Revising Public Agricultural Support to Mitigate Climate Change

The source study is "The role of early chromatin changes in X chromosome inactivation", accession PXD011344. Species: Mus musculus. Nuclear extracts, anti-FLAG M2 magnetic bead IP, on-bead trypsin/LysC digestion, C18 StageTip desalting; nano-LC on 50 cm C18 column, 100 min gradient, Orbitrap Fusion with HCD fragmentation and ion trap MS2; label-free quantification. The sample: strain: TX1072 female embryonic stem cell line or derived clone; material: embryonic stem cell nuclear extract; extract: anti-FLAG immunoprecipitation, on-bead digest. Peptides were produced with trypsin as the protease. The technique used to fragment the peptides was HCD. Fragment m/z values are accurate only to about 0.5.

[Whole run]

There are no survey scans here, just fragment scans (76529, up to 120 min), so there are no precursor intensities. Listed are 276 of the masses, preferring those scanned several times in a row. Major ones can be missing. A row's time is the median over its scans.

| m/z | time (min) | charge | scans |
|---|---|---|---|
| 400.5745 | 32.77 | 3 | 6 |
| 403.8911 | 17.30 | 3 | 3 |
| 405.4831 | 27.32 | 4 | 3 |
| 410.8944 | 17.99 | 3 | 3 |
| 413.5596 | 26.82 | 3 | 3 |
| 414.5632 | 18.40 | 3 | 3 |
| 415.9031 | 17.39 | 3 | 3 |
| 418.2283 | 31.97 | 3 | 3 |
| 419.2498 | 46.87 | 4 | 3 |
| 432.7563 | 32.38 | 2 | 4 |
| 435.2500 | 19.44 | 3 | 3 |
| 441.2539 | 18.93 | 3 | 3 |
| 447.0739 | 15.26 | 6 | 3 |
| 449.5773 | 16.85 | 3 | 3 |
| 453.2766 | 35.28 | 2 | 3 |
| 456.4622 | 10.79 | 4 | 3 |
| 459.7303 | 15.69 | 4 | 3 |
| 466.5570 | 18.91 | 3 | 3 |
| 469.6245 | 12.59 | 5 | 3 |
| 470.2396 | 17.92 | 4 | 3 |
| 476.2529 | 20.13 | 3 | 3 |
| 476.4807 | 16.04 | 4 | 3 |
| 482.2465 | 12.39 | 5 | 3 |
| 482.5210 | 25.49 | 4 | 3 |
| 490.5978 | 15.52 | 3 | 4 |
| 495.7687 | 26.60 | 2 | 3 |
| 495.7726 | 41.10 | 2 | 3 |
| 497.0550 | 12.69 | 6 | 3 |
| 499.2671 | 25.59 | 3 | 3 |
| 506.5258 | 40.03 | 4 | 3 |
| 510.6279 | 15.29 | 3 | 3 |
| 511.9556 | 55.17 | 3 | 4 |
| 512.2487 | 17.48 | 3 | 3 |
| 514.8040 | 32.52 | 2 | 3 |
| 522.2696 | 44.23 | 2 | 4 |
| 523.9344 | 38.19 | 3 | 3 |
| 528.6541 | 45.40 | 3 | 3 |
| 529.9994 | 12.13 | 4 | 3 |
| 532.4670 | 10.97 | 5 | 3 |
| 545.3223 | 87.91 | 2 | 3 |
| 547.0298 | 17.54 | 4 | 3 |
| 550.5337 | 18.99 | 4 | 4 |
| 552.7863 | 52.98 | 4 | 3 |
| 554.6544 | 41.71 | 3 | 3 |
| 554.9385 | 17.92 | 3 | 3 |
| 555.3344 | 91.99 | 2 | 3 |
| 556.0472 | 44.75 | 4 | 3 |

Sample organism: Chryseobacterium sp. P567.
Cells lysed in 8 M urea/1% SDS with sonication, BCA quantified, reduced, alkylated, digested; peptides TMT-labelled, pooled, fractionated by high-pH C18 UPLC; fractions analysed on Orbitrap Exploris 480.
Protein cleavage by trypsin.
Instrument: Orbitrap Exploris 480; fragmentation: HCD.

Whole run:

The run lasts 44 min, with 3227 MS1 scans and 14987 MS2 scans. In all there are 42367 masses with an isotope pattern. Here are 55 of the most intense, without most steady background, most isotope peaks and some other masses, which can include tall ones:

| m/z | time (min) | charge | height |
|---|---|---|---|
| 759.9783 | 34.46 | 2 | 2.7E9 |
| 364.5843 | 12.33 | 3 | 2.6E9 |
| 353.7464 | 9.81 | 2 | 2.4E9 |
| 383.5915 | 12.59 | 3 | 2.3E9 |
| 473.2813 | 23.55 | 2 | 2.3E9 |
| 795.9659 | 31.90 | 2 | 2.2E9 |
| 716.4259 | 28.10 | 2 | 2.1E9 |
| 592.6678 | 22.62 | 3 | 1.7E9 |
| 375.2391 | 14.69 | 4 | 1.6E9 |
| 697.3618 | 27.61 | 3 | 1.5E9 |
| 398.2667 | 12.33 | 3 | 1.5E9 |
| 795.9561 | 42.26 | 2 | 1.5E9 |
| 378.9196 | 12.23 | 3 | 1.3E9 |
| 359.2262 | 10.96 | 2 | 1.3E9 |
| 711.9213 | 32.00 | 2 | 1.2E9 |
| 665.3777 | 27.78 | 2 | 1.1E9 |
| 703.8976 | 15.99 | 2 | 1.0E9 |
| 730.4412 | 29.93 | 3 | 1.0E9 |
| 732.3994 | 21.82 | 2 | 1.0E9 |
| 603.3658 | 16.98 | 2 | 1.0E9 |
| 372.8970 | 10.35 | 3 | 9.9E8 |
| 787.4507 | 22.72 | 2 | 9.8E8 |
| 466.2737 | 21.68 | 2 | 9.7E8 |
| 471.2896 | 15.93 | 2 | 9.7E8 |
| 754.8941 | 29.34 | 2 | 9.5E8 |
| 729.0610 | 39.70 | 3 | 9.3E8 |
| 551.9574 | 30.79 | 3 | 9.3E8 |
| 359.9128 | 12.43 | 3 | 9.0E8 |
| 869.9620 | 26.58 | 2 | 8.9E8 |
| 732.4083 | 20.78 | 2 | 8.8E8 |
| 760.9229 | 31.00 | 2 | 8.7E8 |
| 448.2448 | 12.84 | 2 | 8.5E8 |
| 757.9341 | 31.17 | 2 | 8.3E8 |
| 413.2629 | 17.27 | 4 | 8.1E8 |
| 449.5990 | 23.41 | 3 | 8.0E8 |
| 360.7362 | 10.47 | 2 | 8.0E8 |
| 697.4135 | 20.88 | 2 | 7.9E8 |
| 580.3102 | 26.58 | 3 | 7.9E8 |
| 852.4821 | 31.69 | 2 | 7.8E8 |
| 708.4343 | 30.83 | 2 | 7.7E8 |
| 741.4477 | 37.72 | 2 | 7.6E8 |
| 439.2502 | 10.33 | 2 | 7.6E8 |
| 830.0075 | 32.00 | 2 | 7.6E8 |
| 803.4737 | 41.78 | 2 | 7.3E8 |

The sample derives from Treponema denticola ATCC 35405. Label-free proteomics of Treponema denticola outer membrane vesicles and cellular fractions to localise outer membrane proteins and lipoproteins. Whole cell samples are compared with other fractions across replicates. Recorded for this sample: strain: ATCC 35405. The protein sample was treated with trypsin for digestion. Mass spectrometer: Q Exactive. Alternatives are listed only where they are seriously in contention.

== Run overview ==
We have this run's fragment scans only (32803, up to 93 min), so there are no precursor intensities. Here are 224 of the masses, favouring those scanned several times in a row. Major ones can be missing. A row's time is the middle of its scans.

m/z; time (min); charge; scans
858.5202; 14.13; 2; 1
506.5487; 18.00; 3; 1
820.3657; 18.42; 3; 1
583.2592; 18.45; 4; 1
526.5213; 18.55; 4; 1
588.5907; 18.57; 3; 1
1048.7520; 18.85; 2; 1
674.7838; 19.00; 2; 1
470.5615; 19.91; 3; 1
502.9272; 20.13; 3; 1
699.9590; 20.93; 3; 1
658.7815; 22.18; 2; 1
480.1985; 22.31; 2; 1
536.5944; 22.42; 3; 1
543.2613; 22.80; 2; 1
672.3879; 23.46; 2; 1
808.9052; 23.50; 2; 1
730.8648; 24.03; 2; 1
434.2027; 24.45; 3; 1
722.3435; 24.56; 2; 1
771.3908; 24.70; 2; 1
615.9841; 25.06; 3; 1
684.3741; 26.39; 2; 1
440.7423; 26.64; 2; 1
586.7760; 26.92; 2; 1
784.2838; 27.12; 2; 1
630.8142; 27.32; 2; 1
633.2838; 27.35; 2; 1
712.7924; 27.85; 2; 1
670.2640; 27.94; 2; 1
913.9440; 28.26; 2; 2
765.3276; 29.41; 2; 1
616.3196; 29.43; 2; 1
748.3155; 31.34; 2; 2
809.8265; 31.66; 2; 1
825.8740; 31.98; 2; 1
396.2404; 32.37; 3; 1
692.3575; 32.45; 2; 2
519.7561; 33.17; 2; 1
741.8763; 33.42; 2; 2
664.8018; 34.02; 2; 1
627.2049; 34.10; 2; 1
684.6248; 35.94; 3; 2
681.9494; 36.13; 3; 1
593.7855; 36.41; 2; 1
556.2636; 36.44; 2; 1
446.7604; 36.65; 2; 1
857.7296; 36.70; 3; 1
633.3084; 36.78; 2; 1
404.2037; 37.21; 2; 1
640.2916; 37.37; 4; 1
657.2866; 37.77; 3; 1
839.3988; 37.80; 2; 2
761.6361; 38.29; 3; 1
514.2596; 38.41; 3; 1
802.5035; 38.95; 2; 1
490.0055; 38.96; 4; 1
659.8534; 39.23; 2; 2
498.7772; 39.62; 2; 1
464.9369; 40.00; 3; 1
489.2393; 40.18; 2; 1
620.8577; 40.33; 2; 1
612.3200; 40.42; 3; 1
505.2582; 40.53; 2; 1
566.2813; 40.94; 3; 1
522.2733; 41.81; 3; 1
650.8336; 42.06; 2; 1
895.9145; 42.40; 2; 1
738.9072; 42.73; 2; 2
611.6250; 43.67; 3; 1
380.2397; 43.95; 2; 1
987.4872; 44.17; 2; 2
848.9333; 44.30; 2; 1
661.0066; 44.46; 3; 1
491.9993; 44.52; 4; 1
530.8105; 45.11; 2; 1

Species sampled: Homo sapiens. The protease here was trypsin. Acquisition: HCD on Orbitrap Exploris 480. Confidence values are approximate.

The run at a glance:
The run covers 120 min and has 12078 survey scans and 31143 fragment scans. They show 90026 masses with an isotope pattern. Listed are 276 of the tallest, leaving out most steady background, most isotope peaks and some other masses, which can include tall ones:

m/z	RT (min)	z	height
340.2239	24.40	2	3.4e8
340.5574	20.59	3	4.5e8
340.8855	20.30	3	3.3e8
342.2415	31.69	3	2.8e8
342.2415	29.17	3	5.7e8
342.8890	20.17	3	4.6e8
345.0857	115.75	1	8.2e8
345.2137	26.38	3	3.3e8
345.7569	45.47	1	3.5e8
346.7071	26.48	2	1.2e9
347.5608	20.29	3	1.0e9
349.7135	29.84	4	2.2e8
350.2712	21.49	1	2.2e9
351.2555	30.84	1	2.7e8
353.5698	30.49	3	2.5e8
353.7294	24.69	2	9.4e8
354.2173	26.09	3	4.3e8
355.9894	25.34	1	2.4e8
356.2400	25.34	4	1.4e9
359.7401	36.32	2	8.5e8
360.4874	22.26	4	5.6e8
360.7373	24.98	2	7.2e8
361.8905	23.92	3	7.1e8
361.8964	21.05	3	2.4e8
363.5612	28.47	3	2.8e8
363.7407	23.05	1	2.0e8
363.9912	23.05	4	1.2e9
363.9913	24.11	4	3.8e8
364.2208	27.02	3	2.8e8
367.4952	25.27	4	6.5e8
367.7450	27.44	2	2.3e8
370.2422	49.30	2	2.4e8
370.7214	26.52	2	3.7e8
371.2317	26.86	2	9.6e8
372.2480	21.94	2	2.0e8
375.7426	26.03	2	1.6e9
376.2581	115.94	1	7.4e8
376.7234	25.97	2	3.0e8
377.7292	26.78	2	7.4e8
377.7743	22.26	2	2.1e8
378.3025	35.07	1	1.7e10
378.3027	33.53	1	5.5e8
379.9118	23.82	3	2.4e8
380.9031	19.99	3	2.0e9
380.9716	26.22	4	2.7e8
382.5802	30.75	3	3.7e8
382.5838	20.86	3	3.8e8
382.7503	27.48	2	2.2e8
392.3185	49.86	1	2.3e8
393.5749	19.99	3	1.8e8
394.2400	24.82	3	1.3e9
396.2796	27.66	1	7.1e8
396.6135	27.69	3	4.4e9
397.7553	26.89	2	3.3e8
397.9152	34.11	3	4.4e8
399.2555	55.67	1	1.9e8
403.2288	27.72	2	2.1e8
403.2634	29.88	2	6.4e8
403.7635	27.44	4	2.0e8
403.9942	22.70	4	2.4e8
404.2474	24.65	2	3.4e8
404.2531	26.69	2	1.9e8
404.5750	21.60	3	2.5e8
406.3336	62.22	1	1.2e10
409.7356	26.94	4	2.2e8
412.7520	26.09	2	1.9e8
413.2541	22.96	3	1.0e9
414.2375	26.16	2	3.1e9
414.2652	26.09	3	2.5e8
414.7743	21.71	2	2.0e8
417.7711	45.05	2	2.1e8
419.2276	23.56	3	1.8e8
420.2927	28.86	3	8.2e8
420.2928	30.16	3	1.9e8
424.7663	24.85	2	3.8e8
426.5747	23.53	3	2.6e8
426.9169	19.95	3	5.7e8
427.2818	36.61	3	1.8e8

Agriculture generates roughly one-quarter of global greenhouse gas emissions. By 2050, without major mitigation efforts, agricultural emissions are likely to reach levels that would make meeting global climate targets practically unachievable. Meanwhile, countries that produce two-thirds of the world's agricultural output provided US$600 billion per year in agricultural financial support on average from 2014 to 2016. By evaluating these support programs, both overall and with six case studies, this report finds that many governments have moved to make their farm support less likely to distort what farmers produce, but only a modest portion of programs support environmental objectives, and even fewer support the mitigation of climate change. Out of US$300 billion in direct spending, only 9 percent explicitly supports conservation, while another 12 percent supports research and technical assistance. Instances in which receiving government funding is contingent upon supporting environmental objectives provide models on which to build but so far have produced only modest environmental benefits. Because crop and pasture yields need to grow dramatically to avoid more deforestation and other conversion of native habitats, mitigation priorities include help for farmers to boost yields and livestock productivity. Yet to avoid inadvertently encouraging more conversion, this aid must be conditioned on the protection of forests and other native areas. Overall, climate-oriented support for agriculture should have as a guiding principle increasing the efficient use of land and other natural resources. Incentive programs should be structured so that they offer graduated payments for higher climate performance. Governments should also prioritize coordinated projects across multiple producers to explore critically needed innovations in farm management, and should support those projects with research and technical assistance.